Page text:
The You-Turn in Philosophy of Mind: On the Significance of Experiences that Aren’t Mine. Stoll, Joshua E.
dc.contributor.department Philosophy 2019-05-28T20:27:53Z 2019-05-28T20:27:53Z 2018-08
dc.title The You-Turn in Philosophy of Mind: On the Significance of Experiences that Aren’t Mine.
dc.type Thesis
dcterms.abstract This dissertation challenges a dominant way of thinking in philosophy of mind that gives rise to a variety of problems of other minds and, thus, different versions of the threat of solipsism. I contend that these problems arise because of a problematic philosophical starting point. For such ways of thinking start from the removed, contemplative position of a solitary individual, conceptually isolated from the world, trying to bridge the conceptual divide between himself or herself and the world at large. Appealing to a recent trend in cognitive science called enactivism, as well as the medieval Indian philosophy of Kaśmīr Śaivism, I suggest that we can dissolve these problems without entirely neglecting their significance if we take a different starting position for philosophy of mind: the lived position. In the lived position, the possibility of solipsism, for the most part, simply goes unconsidered since we are always already involved in participating with each other to make sense of the world.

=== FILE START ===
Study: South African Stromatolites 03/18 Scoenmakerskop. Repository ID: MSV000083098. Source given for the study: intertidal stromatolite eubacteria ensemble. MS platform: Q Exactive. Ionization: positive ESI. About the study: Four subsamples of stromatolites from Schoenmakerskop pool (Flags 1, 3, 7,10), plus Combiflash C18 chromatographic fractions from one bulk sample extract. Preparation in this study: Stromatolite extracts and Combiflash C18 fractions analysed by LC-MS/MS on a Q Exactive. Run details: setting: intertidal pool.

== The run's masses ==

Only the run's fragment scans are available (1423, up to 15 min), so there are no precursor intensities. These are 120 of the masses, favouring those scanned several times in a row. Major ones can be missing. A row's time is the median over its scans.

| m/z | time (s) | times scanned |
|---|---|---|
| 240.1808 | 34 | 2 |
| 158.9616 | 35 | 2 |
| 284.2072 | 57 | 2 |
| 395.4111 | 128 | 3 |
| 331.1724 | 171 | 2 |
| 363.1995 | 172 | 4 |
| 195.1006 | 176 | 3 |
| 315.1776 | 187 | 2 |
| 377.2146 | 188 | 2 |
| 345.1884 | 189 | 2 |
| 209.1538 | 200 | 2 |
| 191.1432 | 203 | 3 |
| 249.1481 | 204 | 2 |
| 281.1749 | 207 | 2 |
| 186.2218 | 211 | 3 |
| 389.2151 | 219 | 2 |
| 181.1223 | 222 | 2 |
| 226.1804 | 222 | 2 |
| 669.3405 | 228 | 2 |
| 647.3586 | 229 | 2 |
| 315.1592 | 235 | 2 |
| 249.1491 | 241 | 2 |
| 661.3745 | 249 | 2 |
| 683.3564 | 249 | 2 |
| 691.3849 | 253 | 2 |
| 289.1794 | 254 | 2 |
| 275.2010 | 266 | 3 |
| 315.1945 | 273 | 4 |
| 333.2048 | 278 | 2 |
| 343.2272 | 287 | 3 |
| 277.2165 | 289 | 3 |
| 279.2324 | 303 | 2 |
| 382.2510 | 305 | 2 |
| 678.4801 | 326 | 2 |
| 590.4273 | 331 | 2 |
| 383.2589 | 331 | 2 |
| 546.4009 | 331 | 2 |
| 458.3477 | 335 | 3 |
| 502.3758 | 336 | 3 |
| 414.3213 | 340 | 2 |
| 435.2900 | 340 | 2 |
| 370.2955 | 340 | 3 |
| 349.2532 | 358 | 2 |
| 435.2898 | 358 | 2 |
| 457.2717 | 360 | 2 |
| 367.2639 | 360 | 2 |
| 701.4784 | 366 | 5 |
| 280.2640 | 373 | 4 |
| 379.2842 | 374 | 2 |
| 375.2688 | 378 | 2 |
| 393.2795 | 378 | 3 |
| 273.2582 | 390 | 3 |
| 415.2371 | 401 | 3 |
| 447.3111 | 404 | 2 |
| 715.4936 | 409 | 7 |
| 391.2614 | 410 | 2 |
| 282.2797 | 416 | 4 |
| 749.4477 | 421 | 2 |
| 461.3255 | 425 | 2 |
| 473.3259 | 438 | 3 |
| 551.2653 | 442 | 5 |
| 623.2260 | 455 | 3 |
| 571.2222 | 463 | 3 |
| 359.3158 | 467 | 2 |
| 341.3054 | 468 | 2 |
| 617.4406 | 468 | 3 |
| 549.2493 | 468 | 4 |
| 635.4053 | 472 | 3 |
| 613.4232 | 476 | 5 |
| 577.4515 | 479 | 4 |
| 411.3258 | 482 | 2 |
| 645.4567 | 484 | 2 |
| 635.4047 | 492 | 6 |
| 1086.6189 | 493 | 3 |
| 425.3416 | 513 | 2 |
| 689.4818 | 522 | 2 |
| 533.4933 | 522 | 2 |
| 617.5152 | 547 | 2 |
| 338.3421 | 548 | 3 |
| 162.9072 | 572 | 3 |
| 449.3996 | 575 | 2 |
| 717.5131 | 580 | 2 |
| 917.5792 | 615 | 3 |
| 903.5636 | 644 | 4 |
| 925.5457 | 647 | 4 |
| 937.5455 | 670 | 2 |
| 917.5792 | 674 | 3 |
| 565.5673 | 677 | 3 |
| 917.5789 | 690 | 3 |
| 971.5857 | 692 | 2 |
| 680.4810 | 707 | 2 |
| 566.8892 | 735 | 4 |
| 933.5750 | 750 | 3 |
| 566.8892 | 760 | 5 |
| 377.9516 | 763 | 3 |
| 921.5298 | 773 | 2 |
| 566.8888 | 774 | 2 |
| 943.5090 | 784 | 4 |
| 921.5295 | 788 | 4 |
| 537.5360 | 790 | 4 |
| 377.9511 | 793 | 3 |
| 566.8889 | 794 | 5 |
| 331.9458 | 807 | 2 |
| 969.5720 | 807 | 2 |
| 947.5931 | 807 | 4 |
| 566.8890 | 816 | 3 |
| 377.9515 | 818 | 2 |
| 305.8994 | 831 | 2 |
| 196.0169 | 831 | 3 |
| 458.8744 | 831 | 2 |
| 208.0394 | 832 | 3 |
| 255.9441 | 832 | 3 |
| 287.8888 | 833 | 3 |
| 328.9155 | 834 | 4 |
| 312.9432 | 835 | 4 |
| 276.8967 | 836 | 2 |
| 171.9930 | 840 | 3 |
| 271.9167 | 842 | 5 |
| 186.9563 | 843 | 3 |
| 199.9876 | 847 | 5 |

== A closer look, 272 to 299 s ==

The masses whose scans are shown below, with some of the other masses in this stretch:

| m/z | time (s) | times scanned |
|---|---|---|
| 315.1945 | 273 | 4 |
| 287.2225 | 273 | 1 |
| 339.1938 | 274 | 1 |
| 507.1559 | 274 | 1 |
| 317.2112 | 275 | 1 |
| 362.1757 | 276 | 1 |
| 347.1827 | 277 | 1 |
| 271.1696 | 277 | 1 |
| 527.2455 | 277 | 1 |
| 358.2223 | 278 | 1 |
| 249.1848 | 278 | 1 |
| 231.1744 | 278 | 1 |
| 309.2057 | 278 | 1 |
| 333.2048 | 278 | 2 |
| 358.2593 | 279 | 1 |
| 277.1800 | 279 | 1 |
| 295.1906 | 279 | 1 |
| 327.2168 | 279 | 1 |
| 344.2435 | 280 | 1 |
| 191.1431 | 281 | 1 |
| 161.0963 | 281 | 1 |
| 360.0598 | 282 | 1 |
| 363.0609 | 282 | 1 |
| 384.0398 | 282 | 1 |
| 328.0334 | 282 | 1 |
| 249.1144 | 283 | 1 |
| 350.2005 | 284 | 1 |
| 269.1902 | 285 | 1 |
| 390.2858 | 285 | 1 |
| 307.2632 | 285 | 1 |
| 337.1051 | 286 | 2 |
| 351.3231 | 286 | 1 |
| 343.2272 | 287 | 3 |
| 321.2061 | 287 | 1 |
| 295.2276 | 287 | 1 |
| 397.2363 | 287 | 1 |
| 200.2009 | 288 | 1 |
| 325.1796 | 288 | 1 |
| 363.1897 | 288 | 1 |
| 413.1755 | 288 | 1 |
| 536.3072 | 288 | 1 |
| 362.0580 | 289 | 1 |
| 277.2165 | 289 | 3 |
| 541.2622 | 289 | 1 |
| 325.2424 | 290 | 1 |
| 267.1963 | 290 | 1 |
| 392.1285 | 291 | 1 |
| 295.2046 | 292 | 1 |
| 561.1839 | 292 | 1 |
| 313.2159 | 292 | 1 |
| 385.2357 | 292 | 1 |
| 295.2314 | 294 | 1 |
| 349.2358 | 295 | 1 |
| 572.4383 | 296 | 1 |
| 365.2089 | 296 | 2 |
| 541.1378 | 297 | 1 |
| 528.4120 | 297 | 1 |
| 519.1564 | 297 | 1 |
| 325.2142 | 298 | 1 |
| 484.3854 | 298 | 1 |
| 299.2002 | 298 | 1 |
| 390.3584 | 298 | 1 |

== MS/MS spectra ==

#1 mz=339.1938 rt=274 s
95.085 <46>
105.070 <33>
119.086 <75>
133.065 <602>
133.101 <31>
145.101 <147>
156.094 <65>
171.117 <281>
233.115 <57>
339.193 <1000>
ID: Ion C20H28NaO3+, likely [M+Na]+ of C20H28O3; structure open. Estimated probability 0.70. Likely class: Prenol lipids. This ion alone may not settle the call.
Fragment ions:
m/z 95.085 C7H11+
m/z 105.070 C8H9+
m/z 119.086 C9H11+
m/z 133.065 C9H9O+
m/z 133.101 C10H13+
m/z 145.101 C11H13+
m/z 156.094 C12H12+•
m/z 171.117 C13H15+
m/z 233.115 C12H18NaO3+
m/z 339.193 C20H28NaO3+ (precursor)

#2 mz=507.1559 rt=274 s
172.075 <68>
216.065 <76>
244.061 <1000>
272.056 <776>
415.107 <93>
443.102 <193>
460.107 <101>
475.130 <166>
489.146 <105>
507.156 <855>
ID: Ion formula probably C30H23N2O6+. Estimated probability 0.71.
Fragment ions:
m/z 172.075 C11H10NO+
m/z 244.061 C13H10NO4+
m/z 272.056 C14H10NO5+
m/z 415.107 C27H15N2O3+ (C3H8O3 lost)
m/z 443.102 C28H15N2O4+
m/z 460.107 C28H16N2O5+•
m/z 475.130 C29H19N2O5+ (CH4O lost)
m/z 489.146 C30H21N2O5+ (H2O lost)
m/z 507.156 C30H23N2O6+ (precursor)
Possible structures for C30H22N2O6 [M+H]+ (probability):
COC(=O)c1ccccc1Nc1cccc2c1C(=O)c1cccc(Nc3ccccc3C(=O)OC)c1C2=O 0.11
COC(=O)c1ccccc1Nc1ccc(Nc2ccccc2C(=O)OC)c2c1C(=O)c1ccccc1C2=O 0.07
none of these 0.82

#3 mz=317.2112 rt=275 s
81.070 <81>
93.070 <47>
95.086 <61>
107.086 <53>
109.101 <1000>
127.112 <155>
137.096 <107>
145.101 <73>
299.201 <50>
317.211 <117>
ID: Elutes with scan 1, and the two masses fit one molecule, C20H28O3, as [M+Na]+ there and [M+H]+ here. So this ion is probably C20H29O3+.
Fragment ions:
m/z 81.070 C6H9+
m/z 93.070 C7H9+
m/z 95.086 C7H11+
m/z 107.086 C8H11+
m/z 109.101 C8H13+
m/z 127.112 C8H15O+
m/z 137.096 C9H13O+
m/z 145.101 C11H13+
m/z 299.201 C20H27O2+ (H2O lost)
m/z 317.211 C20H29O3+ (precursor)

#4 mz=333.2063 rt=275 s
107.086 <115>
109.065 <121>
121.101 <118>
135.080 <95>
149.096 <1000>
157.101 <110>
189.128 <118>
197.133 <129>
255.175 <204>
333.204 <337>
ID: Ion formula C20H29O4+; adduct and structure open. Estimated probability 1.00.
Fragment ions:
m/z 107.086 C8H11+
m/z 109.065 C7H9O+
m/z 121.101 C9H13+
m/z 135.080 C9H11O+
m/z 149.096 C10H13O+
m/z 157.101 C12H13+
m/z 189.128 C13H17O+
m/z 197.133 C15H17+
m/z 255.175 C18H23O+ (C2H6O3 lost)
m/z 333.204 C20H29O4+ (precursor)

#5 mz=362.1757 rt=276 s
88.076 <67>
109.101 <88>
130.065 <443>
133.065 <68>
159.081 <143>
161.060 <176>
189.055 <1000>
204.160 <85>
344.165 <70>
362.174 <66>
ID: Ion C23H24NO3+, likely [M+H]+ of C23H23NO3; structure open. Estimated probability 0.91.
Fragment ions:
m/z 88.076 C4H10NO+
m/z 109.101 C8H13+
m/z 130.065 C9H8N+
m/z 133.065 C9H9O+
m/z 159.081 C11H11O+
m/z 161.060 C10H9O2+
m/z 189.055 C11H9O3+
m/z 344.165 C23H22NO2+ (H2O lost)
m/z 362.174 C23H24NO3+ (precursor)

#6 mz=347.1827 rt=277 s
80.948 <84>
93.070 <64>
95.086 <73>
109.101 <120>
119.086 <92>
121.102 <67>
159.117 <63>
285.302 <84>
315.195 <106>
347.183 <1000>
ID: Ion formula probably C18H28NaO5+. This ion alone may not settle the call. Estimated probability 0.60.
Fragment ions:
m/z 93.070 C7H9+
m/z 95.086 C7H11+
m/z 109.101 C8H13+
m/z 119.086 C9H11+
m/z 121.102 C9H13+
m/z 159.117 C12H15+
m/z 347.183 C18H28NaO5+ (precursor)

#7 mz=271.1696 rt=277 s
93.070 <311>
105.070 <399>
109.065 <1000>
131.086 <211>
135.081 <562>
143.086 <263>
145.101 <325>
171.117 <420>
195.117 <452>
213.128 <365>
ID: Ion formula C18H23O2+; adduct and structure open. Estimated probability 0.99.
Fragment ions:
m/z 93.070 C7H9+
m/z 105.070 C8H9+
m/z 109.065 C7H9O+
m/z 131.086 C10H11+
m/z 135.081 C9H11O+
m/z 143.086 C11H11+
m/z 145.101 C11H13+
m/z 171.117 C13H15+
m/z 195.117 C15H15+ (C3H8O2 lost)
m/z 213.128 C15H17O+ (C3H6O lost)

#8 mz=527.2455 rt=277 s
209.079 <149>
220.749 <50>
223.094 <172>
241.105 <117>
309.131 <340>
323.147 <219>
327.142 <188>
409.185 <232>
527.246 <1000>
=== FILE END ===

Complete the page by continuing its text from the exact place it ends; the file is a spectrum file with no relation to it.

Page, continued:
dcterms.description Ph.D. Thesis. University of Hawaiʻi at Mānoa 2018.
dcterms.language eng
dcterms.publisher University of Hawaiʻi at Mānoa
dcterms.rights All UHM dissertations and theses are protected by copyright. They may be viewed from this source for any purpose, but reproduction or distribution in any format is prohibited without written permission from the copyright owner.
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